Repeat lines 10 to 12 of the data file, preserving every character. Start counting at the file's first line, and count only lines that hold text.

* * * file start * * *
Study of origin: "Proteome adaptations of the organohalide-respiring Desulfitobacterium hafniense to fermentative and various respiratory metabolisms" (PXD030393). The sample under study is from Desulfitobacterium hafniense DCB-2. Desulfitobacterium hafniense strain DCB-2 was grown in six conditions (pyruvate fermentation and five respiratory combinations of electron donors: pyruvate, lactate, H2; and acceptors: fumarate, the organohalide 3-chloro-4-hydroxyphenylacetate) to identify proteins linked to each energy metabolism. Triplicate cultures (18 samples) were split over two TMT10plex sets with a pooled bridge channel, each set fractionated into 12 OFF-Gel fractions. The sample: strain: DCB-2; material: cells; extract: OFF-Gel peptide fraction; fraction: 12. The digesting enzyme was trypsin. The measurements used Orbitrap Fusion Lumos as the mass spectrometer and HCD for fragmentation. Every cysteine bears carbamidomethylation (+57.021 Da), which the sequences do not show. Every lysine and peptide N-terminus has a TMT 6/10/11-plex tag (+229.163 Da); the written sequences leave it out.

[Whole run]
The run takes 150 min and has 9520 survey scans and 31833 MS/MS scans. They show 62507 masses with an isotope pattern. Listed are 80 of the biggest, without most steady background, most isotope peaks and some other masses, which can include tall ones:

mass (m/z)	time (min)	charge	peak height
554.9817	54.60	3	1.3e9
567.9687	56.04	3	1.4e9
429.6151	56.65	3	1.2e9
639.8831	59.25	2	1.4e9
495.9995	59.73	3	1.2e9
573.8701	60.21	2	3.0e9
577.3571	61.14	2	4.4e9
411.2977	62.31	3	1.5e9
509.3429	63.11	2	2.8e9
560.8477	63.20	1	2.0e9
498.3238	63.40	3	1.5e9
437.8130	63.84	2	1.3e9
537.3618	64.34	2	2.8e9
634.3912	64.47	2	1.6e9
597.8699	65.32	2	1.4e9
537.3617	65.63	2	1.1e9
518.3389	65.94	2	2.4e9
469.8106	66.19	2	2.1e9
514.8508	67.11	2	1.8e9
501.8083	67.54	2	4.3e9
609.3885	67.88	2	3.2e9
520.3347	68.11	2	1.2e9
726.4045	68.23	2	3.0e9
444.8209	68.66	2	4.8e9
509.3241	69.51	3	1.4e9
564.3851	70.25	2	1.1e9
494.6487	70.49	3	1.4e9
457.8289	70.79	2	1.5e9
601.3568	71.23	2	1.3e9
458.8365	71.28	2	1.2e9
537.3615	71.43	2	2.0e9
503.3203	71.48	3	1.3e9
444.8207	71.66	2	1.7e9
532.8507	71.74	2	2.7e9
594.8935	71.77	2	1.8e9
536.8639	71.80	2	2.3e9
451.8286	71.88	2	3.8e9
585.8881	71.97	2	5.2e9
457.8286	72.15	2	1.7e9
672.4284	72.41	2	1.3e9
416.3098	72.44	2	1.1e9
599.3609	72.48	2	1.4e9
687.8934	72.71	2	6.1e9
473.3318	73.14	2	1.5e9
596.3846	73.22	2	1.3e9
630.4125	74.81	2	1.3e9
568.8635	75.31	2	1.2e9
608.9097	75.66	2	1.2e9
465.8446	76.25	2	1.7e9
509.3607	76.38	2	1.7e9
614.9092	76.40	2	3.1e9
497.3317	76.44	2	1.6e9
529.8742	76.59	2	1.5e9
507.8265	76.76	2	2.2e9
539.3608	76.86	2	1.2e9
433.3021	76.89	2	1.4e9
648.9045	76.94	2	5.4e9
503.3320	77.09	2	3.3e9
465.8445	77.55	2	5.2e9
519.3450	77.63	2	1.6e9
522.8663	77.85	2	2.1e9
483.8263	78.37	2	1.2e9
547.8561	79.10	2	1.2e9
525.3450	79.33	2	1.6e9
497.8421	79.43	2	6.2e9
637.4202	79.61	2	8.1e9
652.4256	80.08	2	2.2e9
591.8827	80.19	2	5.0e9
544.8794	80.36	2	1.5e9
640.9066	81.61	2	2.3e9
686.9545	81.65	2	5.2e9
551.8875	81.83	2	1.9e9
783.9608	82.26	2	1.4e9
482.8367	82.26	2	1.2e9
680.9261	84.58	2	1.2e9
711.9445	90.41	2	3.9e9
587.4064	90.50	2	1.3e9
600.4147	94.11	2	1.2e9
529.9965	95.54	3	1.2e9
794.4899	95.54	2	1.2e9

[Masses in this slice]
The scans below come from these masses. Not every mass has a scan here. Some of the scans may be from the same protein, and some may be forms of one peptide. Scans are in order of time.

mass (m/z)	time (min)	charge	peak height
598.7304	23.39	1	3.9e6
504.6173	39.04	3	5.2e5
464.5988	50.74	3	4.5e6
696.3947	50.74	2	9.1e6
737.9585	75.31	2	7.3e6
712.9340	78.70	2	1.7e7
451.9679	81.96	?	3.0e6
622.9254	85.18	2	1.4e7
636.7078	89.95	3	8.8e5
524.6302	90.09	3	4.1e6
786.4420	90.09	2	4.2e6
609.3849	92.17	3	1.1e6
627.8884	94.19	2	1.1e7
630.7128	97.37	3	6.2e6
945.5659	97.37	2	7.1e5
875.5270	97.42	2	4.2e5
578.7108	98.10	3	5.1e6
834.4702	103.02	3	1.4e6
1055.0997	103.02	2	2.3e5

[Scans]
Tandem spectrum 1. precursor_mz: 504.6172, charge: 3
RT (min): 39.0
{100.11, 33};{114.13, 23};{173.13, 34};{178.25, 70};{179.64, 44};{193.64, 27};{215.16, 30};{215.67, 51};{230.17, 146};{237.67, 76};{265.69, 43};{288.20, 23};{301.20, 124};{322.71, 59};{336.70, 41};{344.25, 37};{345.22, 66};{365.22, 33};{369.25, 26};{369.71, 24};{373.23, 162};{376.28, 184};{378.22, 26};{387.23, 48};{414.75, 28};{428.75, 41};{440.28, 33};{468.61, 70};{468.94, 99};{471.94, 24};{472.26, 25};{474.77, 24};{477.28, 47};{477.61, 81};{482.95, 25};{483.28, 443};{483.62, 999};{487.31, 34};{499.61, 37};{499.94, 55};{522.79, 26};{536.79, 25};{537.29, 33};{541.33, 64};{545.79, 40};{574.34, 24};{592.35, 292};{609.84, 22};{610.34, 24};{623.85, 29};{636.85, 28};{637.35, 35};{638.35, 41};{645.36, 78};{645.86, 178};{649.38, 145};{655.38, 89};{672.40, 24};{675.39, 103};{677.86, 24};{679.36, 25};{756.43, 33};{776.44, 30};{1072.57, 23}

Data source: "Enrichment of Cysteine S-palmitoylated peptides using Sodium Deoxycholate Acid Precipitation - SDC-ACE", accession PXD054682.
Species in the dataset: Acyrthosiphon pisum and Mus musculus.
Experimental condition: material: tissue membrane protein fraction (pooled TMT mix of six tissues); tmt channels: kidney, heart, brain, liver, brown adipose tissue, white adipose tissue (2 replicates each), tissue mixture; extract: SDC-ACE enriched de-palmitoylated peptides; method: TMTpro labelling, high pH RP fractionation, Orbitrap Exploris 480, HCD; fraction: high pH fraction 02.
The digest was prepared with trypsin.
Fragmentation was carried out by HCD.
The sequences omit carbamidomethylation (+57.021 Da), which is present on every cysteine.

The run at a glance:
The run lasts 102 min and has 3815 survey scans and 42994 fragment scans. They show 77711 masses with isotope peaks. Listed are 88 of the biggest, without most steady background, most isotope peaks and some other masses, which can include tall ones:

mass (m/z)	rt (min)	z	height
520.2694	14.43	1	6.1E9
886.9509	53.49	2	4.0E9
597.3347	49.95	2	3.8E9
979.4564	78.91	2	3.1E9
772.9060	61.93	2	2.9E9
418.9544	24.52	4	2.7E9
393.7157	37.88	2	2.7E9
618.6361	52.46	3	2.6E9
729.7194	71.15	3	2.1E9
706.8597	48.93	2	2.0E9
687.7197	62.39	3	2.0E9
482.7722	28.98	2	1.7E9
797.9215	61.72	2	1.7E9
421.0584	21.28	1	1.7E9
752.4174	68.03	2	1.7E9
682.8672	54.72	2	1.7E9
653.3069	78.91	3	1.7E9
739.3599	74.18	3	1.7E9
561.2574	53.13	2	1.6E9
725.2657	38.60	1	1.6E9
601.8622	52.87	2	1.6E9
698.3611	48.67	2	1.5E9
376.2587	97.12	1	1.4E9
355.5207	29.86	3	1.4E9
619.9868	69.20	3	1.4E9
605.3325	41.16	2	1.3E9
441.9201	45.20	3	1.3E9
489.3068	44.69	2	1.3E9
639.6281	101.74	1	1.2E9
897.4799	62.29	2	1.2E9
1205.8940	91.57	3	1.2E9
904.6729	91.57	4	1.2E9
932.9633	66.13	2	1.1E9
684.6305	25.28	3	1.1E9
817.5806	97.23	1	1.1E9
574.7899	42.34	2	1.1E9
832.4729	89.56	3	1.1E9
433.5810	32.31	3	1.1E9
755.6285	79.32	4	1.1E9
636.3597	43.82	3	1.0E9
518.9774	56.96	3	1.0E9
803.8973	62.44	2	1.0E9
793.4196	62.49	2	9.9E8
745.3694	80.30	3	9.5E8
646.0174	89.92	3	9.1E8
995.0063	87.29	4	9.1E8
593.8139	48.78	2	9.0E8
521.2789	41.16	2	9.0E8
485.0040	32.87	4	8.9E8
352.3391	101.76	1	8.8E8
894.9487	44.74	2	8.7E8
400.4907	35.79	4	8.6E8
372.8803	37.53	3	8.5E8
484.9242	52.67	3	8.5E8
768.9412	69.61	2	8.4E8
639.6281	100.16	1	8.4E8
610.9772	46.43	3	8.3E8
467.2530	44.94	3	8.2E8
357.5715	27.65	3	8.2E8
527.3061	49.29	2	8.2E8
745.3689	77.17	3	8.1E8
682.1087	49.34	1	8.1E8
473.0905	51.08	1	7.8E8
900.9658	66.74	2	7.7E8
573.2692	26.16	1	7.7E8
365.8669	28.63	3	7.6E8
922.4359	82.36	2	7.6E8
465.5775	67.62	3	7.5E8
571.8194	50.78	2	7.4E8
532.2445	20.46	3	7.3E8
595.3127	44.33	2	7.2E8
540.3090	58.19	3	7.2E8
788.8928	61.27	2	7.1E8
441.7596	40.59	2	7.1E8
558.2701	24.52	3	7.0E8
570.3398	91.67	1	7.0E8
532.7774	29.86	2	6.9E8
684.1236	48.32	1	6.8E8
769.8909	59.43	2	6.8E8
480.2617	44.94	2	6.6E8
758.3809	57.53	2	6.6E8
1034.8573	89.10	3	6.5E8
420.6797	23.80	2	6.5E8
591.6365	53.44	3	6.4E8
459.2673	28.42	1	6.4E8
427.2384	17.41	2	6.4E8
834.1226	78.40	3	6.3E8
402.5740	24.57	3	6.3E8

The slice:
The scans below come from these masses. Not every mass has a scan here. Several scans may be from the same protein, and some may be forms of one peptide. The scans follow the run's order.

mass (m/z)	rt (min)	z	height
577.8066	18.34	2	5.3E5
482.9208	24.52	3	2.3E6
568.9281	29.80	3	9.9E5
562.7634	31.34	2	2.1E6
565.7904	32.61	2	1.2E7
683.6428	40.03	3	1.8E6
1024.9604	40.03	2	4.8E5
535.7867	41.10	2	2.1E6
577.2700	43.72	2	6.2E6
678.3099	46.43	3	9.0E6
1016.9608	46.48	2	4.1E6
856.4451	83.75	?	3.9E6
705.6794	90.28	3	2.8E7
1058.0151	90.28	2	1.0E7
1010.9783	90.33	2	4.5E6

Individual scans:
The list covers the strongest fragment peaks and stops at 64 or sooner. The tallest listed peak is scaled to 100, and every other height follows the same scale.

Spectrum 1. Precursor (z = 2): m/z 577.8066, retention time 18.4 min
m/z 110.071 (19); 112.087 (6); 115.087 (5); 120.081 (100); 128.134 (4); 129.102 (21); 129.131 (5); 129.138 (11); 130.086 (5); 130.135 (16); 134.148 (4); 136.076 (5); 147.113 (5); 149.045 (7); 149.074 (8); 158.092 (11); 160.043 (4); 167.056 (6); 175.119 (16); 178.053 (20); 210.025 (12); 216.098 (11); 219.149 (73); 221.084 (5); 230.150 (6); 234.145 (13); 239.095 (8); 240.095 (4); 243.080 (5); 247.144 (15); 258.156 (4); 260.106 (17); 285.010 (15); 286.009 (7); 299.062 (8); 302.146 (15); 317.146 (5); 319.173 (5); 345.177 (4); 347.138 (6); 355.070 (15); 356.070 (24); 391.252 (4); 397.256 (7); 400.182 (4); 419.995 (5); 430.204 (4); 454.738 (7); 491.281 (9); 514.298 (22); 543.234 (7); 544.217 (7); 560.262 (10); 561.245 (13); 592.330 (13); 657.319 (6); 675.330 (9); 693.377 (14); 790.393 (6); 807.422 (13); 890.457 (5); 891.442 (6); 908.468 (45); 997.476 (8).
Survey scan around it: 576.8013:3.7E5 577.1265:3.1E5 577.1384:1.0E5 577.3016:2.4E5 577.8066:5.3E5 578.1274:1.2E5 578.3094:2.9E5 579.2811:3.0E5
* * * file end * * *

573.8701	60.21	2	3.0e9
577.3571	61.14	2	4.4e9
411.2977	62.31	3	1.5e9